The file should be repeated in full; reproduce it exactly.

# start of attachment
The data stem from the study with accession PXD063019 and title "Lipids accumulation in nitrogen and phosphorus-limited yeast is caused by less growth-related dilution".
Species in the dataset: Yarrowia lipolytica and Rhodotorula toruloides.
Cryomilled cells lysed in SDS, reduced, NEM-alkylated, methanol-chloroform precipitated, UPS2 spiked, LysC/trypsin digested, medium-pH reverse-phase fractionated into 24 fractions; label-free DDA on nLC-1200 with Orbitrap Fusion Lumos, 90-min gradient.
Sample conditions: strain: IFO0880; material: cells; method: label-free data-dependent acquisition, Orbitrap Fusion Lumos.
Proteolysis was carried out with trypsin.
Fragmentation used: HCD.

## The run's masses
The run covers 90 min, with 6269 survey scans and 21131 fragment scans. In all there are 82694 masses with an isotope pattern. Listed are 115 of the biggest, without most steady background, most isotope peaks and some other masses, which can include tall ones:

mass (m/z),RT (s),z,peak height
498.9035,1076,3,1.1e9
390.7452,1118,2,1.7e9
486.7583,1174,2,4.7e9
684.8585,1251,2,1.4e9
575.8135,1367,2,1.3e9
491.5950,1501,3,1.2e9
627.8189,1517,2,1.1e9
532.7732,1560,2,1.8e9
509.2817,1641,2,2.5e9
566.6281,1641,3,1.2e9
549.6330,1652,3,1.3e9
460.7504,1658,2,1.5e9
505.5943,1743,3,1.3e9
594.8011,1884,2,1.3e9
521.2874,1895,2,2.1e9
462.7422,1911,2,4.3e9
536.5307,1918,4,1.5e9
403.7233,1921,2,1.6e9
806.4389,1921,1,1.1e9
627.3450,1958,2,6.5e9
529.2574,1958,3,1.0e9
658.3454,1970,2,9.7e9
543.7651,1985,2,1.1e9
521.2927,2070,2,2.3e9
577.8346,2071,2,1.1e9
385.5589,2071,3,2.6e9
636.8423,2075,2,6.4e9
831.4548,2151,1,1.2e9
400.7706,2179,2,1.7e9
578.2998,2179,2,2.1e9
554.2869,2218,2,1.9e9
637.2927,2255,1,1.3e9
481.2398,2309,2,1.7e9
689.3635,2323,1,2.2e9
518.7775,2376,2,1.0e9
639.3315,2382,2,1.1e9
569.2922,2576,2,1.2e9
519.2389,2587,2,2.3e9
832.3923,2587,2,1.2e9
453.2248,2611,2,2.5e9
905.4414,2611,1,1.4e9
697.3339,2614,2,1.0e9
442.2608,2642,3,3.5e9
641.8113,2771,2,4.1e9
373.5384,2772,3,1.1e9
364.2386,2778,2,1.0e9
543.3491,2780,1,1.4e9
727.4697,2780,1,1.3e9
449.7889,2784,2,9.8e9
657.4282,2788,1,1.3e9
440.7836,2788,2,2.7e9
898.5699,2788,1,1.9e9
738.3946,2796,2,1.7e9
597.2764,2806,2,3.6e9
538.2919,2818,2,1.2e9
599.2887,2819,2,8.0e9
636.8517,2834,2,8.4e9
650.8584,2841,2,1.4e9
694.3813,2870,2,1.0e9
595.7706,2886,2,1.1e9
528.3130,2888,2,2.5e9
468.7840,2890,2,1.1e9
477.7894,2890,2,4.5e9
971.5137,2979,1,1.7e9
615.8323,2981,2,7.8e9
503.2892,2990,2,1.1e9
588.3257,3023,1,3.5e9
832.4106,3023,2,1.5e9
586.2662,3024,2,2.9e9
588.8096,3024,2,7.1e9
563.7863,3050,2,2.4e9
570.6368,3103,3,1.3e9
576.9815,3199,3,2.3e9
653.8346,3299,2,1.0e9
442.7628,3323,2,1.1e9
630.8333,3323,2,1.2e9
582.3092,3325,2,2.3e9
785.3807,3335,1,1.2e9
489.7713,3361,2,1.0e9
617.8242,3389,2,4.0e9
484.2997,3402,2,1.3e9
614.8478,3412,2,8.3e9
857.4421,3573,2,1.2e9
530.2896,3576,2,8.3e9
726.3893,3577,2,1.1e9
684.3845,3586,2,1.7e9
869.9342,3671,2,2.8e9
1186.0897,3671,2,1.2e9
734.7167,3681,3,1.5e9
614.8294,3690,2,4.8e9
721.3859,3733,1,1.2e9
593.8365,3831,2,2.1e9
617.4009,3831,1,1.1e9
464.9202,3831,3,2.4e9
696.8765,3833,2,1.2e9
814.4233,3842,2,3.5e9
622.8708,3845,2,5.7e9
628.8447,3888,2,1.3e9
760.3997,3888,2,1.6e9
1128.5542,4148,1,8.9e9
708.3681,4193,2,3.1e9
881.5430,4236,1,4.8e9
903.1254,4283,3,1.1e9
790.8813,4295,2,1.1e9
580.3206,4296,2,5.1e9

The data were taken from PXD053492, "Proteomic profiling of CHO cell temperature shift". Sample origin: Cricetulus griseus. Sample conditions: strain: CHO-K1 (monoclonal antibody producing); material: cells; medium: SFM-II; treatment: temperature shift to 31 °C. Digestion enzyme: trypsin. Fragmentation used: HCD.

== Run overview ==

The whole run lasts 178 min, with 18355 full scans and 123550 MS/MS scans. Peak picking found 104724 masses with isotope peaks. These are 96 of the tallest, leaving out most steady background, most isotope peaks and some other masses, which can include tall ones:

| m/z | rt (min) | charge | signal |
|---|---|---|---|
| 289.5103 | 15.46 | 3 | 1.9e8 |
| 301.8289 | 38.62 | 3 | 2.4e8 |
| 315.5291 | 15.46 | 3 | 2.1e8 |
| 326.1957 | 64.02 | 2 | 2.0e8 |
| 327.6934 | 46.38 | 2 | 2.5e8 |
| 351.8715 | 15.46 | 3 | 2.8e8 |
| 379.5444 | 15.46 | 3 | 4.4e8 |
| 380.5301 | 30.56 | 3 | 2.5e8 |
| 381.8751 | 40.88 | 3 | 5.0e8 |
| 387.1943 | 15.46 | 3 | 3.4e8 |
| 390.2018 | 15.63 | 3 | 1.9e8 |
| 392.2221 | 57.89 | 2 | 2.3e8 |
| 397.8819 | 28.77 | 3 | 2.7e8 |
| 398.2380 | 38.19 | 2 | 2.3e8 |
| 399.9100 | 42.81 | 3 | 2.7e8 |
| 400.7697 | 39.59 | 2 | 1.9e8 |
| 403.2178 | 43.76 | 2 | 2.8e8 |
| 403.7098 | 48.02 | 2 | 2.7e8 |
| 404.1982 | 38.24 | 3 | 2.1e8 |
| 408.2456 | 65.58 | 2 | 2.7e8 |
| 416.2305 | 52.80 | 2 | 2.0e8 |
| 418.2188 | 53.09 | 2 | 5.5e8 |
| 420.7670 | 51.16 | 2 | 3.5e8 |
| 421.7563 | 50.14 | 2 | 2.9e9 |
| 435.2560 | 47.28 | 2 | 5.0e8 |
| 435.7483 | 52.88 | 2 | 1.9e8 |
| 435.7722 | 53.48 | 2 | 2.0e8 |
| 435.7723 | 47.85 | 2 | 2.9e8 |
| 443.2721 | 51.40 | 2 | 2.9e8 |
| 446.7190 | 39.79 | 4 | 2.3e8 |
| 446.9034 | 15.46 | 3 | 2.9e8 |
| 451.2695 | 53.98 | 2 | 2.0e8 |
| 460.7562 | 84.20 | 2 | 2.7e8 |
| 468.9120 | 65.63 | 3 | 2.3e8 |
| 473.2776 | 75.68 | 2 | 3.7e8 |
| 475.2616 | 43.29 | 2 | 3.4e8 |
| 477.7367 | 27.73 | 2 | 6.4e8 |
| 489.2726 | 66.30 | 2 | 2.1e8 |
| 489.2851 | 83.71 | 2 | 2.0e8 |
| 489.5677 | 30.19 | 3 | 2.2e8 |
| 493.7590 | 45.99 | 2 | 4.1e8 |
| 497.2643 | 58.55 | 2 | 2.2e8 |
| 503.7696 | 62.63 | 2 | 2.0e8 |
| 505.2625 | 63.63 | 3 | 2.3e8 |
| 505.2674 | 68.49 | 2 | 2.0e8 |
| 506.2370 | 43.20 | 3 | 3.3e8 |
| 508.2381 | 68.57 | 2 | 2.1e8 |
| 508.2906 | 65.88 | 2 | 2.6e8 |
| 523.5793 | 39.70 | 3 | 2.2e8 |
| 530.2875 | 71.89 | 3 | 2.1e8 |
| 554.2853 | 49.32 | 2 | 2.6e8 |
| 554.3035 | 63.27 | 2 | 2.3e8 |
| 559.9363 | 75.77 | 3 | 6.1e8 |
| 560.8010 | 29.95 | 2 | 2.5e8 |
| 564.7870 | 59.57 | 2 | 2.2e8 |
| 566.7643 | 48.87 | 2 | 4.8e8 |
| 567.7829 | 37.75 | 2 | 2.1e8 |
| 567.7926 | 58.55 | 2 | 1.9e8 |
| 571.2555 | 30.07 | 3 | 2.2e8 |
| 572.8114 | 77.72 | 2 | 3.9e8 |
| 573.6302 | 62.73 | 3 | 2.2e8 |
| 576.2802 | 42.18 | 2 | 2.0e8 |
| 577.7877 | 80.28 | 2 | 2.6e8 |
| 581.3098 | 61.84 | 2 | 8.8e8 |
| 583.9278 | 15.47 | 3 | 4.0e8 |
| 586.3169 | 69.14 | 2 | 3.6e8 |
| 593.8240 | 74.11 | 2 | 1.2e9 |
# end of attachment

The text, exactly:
The data stem from the study with accession PXD063019 and title "Lipids accumulation in nitrogen and phosphorus-limited yeast is caused by less growth-related dilution".
Species in the dataset: Yarrowia lipolytica and Rhodotorula toruloides.
Cryomilled cells lysed in SDS, reduced, NEM-alkylated, methanol-chloroform precipitated, UPS2 spiked, LysC/trypsin digested, medium-pH reverse-phase fractionated into 24 fractions; label-free DDA on nLC-1200 with Orbitrap Fusion Lumos, 90-min gradient.
Sample conditions: strain: IFO0880; material: cells; method: label-free data-dependent acquisition, Orbitrap Fusion Lumos.
Proteolysis was carried out with trypsin.
Fragmentation used: HCD.

## The run's masses
The run covers 90 min, with 6269 survey scans and 21131 fragment scans. In all there are 82694 masses with an isotope pattern. Listed are 115 of the biggest, without most steady background, most isotope peaks and some other masses, which can include tall ones:

mass (m/z),RT (s),z,peak height
498.9035,1076,3,1.1e9
390.7452,1118,2,1.7e9
486.7583,1174,2,4.7e9
684.8585,1251,2,1.4e9
575.8135,1367,2,1.3e9
491.5950,1501,3,1.2e9
627.8189,1517,2,1.1e9
532.7732,1560,2,1.8e9
509.2817,1641,2,2.5e9
566.6281,1641,3,1.2e9
549.6330,1652,3,1.3e9
460.7504,1658,2,1.5e9
505.5943,1743,3,1.3e9
594.8011,1884,2,1.3e9
521.2874,1895,2,2.1e9
462.7422,1911,2,4.3e9
536.5307,1918,4,1.5e9
403.7233,1921,2,1.6e9
806.4389,1921,1,1.1e9
627.3450,1958,2,6.5e9
529.2574,1958,3,1.0e9
658.3454,1970,2,9.7e9
543.7651,1985,2,1.1e9
521.2927,2070,2,2.3e9
577.8346,2071,2,1.1e9
385.5589,2071,3,2.6e9
636.8423,2075,2,6.4e9
831.4548,2151,1,1.2e9
400.7706,2179,2,1.7e9
578.2998,2179,2,2.1e9
554.2869,2218,2,1.9e9
637.2927,2255,1,1.3e9
481.2398,2309,2,1.7e9
689.3635,2323,1,2.2e9
518.7775,2376,2,1.0e9
639.3315,2382,2,1.1e9
569.2922,2576,2,1.2e9
519.2389,2587,2,2.3e9
832.3923,2587,2,1.2e9
453.2248,2611,2,2.5e9
905.4414,2611,1,1.4e9
697.3339,2614,2,1.0e9
442.2608,2642,3,3.5e9
641.8113,2771,2,4.1e9
373.5384,2772,3,1.1e9
364.2386,2778,2,1.0e9
543.3491,2780,1,1.4e9
727.4697,2780,1,1.3e9
449.7889,2784,2,9.8e9
657.4282,2788,1,1.3e9
440.7836,2788,2,2.7e9
898.5699,2788,1,1.9e9
738.3946,2796,2,1.7e9
597.2764,2806,2,3.6e9
538.2919,2818,2,1.2e9
599.2887,2819,2,8.0e9
636.8517,2834,2,8.4e9
650.8584,2841,2,1.4e9
694.3813,2870,2,1.0e9
595.7706,2886,2,1.1e9
528.3130,2888,2,2.5e9
468.7840,2890,2,1.1e9
477.7894,2890,2,4.5e9
971.5137,2979,1,1.7e9
615.8323,2981,2,7.8e9
503.2892,2990,2,1.1e9
588.3257,3023,1,3.5e9
832.4106,3023,2,1.5e9
586.2662,3024,2,2.9e9
588.8096,3024,2,7.1e9
563.7863,3050,2,2.4e9
570.6368,3103,3,1.3e9
576.9815,3199,3,2.3e9
653.8346,3299,2,1.0e9
442.7628,3323,2,1.1e9
630.8333,3323,2,1.2e9
582.3092,3325,2,2.3e9
785.3807,3335,1,1.2e9
489.7713,3361,2,1.0e9
617.8242,3389,2,4.0e9
484.2997,3402,2,1.3e9
614.8478,3412,2,8.3e9
857.4421,3573,2,1.2e9
530.2896,3576,2,8.3e9
726.3893,3577,2,1.1e9
684.3845,3586,2,1.7e9
869.9342,3671,2,2.8e9
1186.0897,3671,2,1.2e9
734.7167,3681,3,1.5e9
614.8294,3690,2,4.8e9
721.3859,3733,1,1.2e9
593.8365,3831,2,2.1e9
617.4009,3831,1,1.1e9
464.9202,3831,3,2.4e9
696.8765,3833,2,1.2e9
814.4233,3842,2,3.5e9
622.8708,3845,2,5.7e9
628.8447,3888,2,1.3e9
760.3997,3888,2,1.6e9
1128.5542,4148,1,8.9e9
708.3681,4193,2,3.1e9
881.5430,4236,1,4.8e9
903.1254,4283,3,1.1e9
790.8813,4295,2,1.1e9
580.3206,4296,2,5.1e9

The data were taken from PXD053492, "Proteomic profiling of CHO cell temperature shift". Sample origin: Cricetulus griseus. Sample conditions: strain: CHO-K1 (monoclonal antibody producing); material: cells; medium: SFM-II; treatment: temperature shift to 31 °C. Digestion enzyme: trypsin. Fragmentation used: HCD.

== Run overview ==

The whole run lasts 178 min, with 18355 full scans and 123550 MS/MS scans. Peak picking found 104724 masses with isotope peaks. These are 96 of the tallest, leaving out most steady background, most isotope peaks and some other masses, which can include tall ones:

| m/z | rt (min) | charge | signal |
|---|---|---|---|
| 289.5103 | 15.46 | 3 | 1.9e8 |
| 301.8289 | 38.62 | 3 | 2.4e8 |
| 315.5291 | 15.46 | 3 | 2.1e8 |
| 326.1957 | 64.02 | 2 | 2.0e8 |
| 327.6934 | 46.38 | 2 | 2.5e8 |
| 351.8715 | 15.46 | 3 | 2.8e8 |
| 379.5444 | 15.46 | 3 | 4.4e8 |
| 380.5301 | 30.56 | 3 | 2.5e8 |
| 381.8751 | 40.88 | 3 | 5.0e8 |
| 387.1943 | 15.46 | 3 | 3.4e8 |
| 390.2018 | 15.63 | 3 | 1.9e8 |
| 392.2221 | 57.89 | 2 | 2.3e8 |
| 397.8819 | 28.77 | 3 | 2.7e8 |
| 398.2380 | 38.19 | 2 | 2.3e8 |
| 399.9100 | 42.81 | 3 | 2.7e8 |
| 400.7697 | 39.59 | 2 | 1.9e8 |
| 403.2178 | 43.76 | 2 | 2.8e8 |
| 403.7098 | 48.02 | 2 | 2.7e8 |
| 404.1982 | 38.24 | 3 | 2.1e8 |
| 408.2456 | 65.58 | 2 | 2.7e8 |
| 416.2305 | 52.80 | 2 | 2.0e8 |
| 418.2188 | 53.09 | 2 | 5.5e8 |
| 420.7670 | 51.16 | 2 | 3.5e8 |
| 421.7563 | 50.14 | 2 | 2.9e9 |
| 435.2560 | 47.28 | 2 | 5.0e8 |
| 435.7483 | 52.88 | 2 | 1.9e8 |
| 435.7722 | 53.48 | 2 | 2.0e8 |
| 435.7723 | 47.85 | 2 | 2.9e8 |
| 443.2721 | 51.40 | 2 | 2.9e8 |
| 446.7190 | 39.79 | 4 | 2.3e8 |
| 446.9034 | 15.46 | 3 | 2.9e8 |
| 451.2695 | 53.98 | 2 | 2.0e8 |
| 460.7562 | 84.20 | 2 | 2.7e8 |
| 468.9120 | 65.63 | 3 | 2.3e8 |
| 473.2776 | 75.68 | 2 | 3.7e8 |
| 475.2616 | 43.29 | 2 | 3.4e8 |
| 477.7367 | 27.73 | 2 | 6.4e8 |
| 489.2726 | 66.30 | 2 | 2.1e8 |
| 489.2851 | 83.71 | 2 | 2.0e8 |
| 489.5677 | 30.19 | 3 | 2.2e8 |
| 493.7590 | 45.99 | 2 | 4.1e8 |
| 497.2643 | 58.55 | 2 | 2.2e8 |
| 503.7696 | 62.63 | 2 | 2.0e8 |
| 505.2625 | 63.63 | 3 | 2.3e8 |
| 505.2674 | 68.49 | 2 | 2.0e8 |
| 506.2370 | 43.20 | 3 | 3.3e8 |
| 508.2381 | 68.57 | 2 | 2.1e8 |
| 508.2906 | 65.88 | 2 | 2.6e8 |
| 523.5793 | 39.70 | 3 | 2.2e8 |
| 530.2875 | 71.89 | 3 | 2.1e8 |
| 554.2853 | 49.32 | 2 | 2.6e8 |
| 554.3035 | 63.27 | 2 | 2.3e8 |
| 559.9363 | 75.77 | 3 | 6.1e8 |
| 560.8010 | 29.95 | 2 | 2.5e8 |
| 564.7870 | 59.57 | 2 | 2.2e8 |
| 566.7643 | 48.87 | 2 | 4.8e8 |
| 567.7829 | 37.75 | 2 | 2.1e8 |
| 567.7926 | 58.55 | 2 | 1.9e8 |
| 571.2555 | 30.07 | 3 | 2.2e8 |
| 572.8114 | 77.72 | 2 | 3.9e8 |
| 573.6302 | 62.73 | 3 | 2.2e8 |
| 576.2802 | 42.18 | 2 | 2.0e8 |
| 577.7877 | 80.28 | 2 | 2.6e8 |
| 581.3098 | 61.84 | 2 | 8.8e8 |
| 583.9278 | 15.47 | 3 | 4.0e8 |
| 586.3169 | 69.14 | 2 | 3.6e8 |
| 593.8240 | 74.11 | 2 | 1.2e9 |